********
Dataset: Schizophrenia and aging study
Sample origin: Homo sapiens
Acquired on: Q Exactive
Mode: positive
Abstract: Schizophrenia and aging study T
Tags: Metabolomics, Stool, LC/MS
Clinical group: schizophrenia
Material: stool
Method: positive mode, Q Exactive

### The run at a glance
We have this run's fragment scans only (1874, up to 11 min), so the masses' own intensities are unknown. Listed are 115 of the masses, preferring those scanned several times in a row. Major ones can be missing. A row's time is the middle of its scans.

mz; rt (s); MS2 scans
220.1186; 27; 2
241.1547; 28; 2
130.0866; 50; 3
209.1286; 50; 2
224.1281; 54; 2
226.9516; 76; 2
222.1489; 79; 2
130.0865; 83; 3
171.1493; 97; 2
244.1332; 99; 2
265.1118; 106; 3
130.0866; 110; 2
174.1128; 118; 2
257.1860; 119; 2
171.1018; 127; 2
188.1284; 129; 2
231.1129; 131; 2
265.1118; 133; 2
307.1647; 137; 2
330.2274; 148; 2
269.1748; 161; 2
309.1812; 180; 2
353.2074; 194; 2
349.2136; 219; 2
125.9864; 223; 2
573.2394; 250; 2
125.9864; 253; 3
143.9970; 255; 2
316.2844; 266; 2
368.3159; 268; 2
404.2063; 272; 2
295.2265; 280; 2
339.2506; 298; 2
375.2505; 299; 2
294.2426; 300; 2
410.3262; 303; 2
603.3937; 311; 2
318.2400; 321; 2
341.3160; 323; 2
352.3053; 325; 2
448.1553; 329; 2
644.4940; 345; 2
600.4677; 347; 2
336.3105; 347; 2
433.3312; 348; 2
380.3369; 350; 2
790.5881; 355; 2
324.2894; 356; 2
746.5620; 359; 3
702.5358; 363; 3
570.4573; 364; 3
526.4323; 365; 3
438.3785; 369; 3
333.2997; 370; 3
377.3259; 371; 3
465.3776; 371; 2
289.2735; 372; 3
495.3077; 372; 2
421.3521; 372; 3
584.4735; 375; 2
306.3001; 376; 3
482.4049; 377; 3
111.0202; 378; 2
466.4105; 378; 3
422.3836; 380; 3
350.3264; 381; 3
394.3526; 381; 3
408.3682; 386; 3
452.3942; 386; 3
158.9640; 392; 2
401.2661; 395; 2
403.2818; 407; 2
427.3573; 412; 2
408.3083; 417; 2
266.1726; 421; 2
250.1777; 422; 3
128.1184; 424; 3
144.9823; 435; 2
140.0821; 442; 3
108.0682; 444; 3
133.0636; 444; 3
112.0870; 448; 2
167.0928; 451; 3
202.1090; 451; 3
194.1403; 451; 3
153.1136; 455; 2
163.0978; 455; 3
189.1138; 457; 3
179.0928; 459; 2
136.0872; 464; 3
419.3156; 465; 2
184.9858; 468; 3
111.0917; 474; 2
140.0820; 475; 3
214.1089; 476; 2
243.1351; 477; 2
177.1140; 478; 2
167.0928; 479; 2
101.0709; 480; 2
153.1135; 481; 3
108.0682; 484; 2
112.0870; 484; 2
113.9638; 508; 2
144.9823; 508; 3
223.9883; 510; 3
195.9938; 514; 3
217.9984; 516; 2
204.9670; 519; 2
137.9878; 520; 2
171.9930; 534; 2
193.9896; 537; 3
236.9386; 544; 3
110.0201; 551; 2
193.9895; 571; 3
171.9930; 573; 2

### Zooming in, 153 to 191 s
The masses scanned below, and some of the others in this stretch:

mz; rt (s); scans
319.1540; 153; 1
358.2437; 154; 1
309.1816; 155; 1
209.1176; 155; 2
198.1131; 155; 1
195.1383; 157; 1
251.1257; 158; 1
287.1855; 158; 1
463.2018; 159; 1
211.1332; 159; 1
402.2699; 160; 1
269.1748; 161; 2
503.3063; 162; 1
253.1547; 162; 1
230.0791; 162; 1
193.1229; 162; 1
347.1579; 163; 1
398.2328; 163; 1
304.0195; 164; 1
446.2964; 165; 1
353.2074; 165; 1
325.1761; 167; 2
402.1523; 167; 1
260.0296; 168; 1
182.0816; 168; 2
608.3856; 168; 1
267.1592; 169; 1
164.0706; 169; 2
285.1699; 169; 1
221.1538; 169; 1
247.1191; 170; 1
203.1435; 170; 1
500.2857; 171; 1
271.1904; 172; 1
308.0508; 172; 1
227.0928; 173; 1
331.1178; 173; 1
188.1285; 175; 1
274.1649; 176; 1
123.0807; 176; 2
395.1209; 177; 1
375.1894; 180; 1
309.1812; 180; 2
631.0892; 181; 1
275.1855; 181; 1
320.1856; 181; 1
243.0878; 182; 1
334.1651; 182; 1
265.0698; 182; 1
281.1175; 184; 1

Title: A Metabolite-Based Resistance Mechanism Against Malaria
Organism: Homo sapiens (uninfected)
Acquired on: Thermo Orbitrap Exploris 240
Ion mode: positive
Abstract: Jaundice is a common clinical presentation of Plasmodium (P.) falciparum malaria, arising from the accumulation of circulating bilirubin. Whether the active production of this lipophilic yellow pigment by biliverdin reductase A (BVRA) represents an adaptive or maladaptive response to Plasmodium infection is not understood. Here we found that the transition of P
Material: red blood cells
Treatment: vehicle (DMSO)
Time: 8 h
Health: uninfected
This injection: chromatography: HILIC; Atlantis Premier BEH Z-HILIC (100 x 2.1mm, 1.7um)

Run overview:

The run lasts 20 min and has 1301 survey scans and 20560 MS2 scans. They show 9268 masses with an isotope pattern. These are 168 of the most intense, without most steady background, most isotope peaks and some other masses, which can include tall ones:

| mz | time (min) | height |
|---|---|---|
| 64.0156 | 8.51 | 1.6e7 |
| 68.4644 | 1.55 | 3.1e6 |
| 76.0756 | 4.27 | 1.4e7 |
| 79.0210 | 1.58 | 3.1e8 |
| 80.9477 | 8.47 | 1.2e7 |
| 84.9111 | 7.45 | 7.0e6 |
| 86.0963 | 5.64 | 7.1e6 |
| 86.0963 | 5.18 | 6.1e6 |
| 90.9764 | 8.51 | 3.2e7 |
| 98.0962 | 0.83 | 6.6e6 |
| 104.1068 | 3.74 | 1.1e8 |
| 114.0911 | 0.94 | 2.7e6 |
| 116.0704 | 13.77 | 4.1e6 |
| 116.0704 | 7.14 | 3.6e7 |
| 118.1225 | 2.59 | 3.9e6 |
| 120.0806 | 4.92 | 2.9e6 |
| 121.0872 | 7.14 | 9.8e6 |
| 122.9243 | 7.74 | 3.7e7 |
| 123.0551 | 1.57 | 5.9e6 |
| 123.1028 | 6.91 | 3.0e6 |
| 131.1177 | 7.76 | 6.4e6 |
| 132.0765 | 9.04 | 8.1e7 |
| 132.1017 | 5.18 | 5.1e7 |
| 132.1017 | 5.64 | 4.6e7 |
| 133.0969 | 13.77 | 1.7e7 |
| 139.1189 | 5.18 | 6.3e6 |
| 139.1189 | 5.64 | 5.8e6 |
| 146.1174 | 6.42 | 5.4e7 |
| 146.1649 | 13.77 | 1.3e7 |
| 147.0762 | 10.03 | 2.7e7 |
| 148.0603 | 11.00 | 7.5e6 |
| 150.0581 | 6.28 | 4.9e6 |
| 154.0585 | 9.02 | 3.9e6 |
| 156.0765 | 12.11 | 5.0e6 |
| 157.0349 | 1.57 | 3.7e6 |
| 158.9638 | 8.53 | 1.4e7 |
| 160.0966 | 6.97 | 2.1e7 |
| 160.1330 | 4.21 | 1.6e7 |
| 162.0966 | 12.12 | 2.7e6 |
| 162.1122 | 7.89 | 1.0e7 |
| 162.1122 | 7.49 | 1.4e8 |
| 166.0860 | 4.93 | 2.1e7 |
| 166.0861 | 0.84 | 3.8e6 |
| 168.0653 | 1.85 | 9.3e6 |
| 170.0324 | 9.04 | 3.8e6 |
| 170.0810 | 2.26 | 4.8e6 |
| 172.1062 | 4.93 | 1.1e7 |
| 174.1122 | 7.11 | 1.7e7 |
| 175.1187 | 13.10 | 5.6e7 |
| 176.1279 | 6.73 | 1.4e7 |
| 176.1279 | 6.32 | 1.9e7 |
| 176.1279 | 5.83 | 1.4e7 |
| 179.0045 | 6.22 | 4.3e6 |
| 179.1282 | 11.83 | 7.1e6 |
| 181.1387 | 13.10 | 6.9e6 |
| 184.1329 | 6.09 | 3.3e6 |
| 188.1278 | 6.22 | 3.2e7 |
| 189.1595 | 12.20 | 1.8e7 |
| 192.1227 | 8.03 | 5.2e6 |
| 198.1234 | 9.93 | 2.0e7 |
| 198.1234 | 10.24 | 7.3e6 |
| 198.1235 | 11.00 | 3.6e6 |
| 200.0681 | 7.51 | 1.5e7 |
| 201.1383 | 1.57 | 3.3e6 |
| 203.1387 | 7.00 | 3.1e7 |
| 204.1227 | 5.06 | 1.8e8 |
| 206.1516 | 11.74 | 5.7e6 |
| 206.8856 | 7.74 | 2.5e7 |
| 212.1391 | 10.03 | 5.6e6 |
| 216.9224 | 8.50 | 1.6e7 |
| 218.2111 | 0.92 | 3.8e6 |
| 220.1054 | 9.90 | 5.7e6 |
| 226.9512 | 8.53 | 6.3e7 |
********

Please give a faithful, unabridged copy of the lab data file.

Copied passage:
Dataset: Schizophrenia and aging study
Sample origin: Homo sapiens
Acquired on: Q Exactive
Mode: positive
Abstract: Schizophrenia and aging study T
Tags: Metabolomics, Stool, LC/MS
Clinical group: schizophrenia
Material: stool
Method: positive mode, Q Exactive

### The run at a glance
We have this run's fragment scans only (1874, up to 11 min), so the masses' own intensities are unknown. Listed are 115 of the masses, preferring those scanned several times in a row. Major ones can be missing. A row's time is the middle of its scans.

mz; rt (s); MS2 scans
220.1186; 27; 2
241.1547; 28; 2
130.0866; 50; 3
209.1286; 50; 2
224.1281; 54; 2
226.9516; 76; 2
222.1489; 79; 2
130.0865; 83; 3
171.1493; 97; 2
244.1332; 99; 2
265.1118; 106; 3
130.0866; 110; 2
174.1128; 118; 2
257.1860; 119; 2
171.1018; 127; 2
188.1284; 129; 2
231.1129; 131; 2
265.1118; 133; 2
307.1647; 137; 2
330.2274; 148; 2
269.1748; 161; 2
309.1812; 180; 2
353.2074; 194; 2
349.2136; 219; 2
125.9864; 223; 2
573.2394; 250; 2
125.9864; 253; 3
143.9970; 255; 2
316.2844; 266; 2
368.3159; 268; 2
404.2063; 272; 2
295.2265; 280; 2
339.2506; 298; 2
375.2505; 299; 2
294.2426; 300; 2
410.3262; 303; 2
603.3937; 311; 2
318.2400; 321; 2
341.3160; 323; 2
352.3053; 325; 2
448.1553; 329; 2
644.4940; 345; 2
600.4677; 347; 2
336.3105; 347; 2
433.3312; 348; 2
380.3369; 350; 2
790.5881; 355; 2
324.2894; 356; 2
746.5620; 359; 3
702.5358; 363; 3
570.4573; 364; 3
526.4323; 365; 3
438.3785; 369; 3
333.2997; 370; 3
377.3259; 371; 3
465.3776; 371; 2
289.2735; 372; 3
495.3077; 372; 2
421.3521; 372; 3
584.4735; 375; 2
306.3001; 376; 3
482.4049; 377; 3
111.0202; 378; 2
466.4105; 378; 3
422.3836; 380; 3
350.3264; 381; 3
394.3526; 381; 3
408.3682; 386; 3
452.3942; 386; 3
158.9640; 392; 2
401.2661; 395; 2
403.2818; 407; 2
427.3573; 412; 2
408.3083; 417; 2
266.1726; 421; 2
250.1777; 422; 3
128.1184; 424; 3
144.9823; 435; 2
140.0821; 442; 3
108.0682; 444; 3
133.0636; 444; 3
112.0870; 448; 2
167.0928; 451; 3
202.1090; 451; 3
194.1403; 451; 3
153.1136; 455; 2
163.0978; 455; 3
189.1138; 457; 3
179.0928; 459; 2
136.0872; 464; 3
419.3156; 465; 2
184.9858; 468; 3
111.0917; 474; 2
140.0820; 475; 3
214.1089; 476; 2
243.1351; 477; 2
177.1140; 478; 2
167.0928; 479; 2
101.0709; 480; 2
153.1135; 481; 3
108.0682; 484; 2
112.0870; 484; 2
113.9638; 508; 2
144.9823; 508; 3
223.9883; 510; 3
195.9938; 514; 3
217.9984; 516; 2
204.9670; 519; 2
137.9878; 520; 2
171.9930; 534; 2
193.9896; 537; 3
236.9386; 544; 3
110.0201; 551; 2
193.9895; 571; 3
171.9930; 573; 2

### Zooming in, 153 to 191 s
The masses scanned below, and some of the others in this stretch:

mz; rt (s); scans
319.1540; 153; 1
358.2437; 154; 1
309.1816; 155; 1
209.1176; 155; 2
198.1131; 155; 1
195.1383; 157; 1
251.1257; 158; 1
287.1855; 158; 1
463.2018; 159; 1
211.1332; 159; 1
402.2699; 160; 1
269.1748; 161; 2
503.3063; 162; 1
253.1547; 162; 1
230.0791; 162; 1
193.1229; 162; 1
347.1579; 163; 1
398.2328; 163; 1
304.0195; 164; 1
446.2964; 165; 1
353.2074; 165; 1
325.1761; 167; 2
402.1523; 167; 1
260.0296; 168; 1
182.0816; 168; 2
608.3856; 168; 1
267.1592; 169; 1
164.0706; 169; 2
285.1699; 169; 1
221.1538; 169; 1
247.1191; 170; 1
203.1435; 170; 1
500.2857; 171; 1
271.1904; 172; 1
308.0508; 172; 1
227.0928; 173; 1
331.1178; 173; 1
188.1285; 175; 1
274.1649; 176; 1
123.0807; 176; 2
395.1209; 177; 1
375.1894; 180; 1
309.1812; 180; 2
631.0892; 181; 1
275.1855; 181; 1
320.1856; 181; 1
243.0878; 182; 1
334.1651; 182; 1
265.0698; 182; 1
281.1175; 184; 1

Title: A Metabolite-Based Resistance Mechanism Against Malaria
Organism: Homo sapiens (uninfected)
Acquired on: Thermo Orbitrap Exploris 240
Ion mode: positive
Abstract: Jaundice is a common clinical presentation of Plasmodium (P.) falciparum malaria, arising from the accumulation of circulating bilirubin. Whether the active production of this lipophilic yellow pigment by biliverdin reductase A (BVRA) represents an adaptive or maladaptive response to Plasmodium infection is not understood. Here we found that the transition of P
Material: red blood cells
Treatment: vehicle (DMSO)
Time: 8 h
Health: uninfected
This injection: chromatography: HILIC; Atlantis Premier BEH Z-HILIC (100 x 2.1mm, 1.7um)

Run overview:

The run lasts 20 min and has 1301 survey scans and 20560 MS2 scans. They show 9268 masses with an isotope pattern. These are 168 of the most intense, without most steady background, most isotope peaks and some other masses, which can include tall ones:

| mz | time (min) | height |
|---|---|---|
| 64.0156 | 8.51 | 1.6e7 |
| 68.4644 | 1.55 | 3.1e6 |
| 76.0756 | 4.27 | 1.4e7 |
| 79.0210 | 1.58 | 3.1e8 |
| 80.9477 | 8.47 | 1.2e7 |
| 84.9111 | 7.45 | 7.0e6 |
| 86.0963 | 5.64 | 7.1e6 |
| 86.0963 | 5.18 | 6.1e6 |
| 90.9764 | 8.51 | 3.2e7 |
| 98.0962 | 0.83 | 6.6e6 |
| 104.1068 | 3.74 | 1.1e8 |
| 114.0911 | 0.94 | 2.7e6 |
| 116.0704 | 13.77 | 4.1e6 |
| 116.0704 | 7.14 | 3.6e7 |
| 118.1225 | 2.59 | 3.9e6 |
| 120.0806 | 4.92 | 2.9e6 |
| 121.0872 | 7.14 | 9.8e6 |
| 122.9243 | 7.74 | 3.7e7 |
| 123.0551 | 1.57 | 5.9e6 |
| 123.1028 | 6.91 | 3.0e6 |
| 131.1177 | 7.76 | 6.4e6 |
| 132.0765 | 9.04 | 8.1e7 |
| 132.1017 | 5.18 | 5.1e7 |
| 132.1017 | 5.64 | 4.6e7 |
| 133.0969 | 13.77 | 1.7e7 |
| 139.1189 | 5.18 | 6.3e6 |
| 139.1189 | 5.64 | 5.8e6 |
| 146.1174 | 6.42 | 5.4e7 |
| 146.1649 | 13.77 | 1.3e7 |
| 147.0762 | 10.03 | 2.7e7 |
| 148.0603 | 11.00 | 7.5e6 |
| 150.0581 | 6.28 | 4.9e6 |
| 154.0585 | 9.02 | 3.9e6 |
| 156.0765 | 12.11 | 5.0e6 |
| 157.0349 | 1.57 | 3.7e6 |
| 158.9638 | 8.53 | 1.4e7 |
| 160.0966 | 6.97 | 2.1e7 |
| 160.1330 | 4.21 | 1.6e7 |
| 162.0966 | 12.12 | 2.7e6 |
| 162.1122 | 7.89 | 1.0e7 |
| 162.1122 | 7.49 | 1.4e8 |
| 166.0860 | 4.93 | 2.1e7 |
| 166.0861 | 0.84 | 3.8e6 |
| 168.0653 | 1.85 | 9.3e6 |
| 170.0324 | 9.04 | 3.8e6 |
| 170.0810 | 2.26 | 4.8e6 |
| 172.1062 | 4.93 | 1.1e7 |
| 174.1122 | 7.11 | 1.7e7 |
| 175.1187 | 13.10 | 5.6e7 |
| 176.1279 | 6.73 | 1.4e7 |
| 176.1279 | 6.32 | 1.9e7 |
| 176.1279 | 5.83 | 1.4e7 |
| 179.0045 | 6.22 | 4.3e6 |
| 179.1282 | 11.83 | 7.1e6 |
| 181.1387 | 13.10 | 6.9e6 |
| 184.1329 | 6.09 | 3.3e6 |
| 188.1278 | 6.22 | 3.2e7 |
| 189.1595 | 12.20 | 1.8e7 |
| 192.1227 | 8.03 | 5.2e6 |
| 198.1234 | 9.93 | 2.0e7 |
| 198.1234 | 10.24 | 7.3e6 |
| 198.1235 | 11.00 | 3.6e6 |
| 200.0681 | 7.51 | 1.5e7 |
| 201.1383 | 1.57 | 3.3e6 |
| 203.1387 | 7.00 | 3.1e7 |
| 204.1227 | 5.06 | 1.8e8 |
| 206.1516 | 11.74 | 5.7e6 |
| 206.8856 | 7.74 | 2.5e7 |
| 212.1391 | 10.03 | 5.6e6 |
| 216.9224 | 8.50 | 1.6e7 |
| 218.2111 | 0.92 | 3.8e6 |
| 220.1054 | 9.90 | 5.7e6 |
| 226.9512 | 8.53 | 6.3e7 |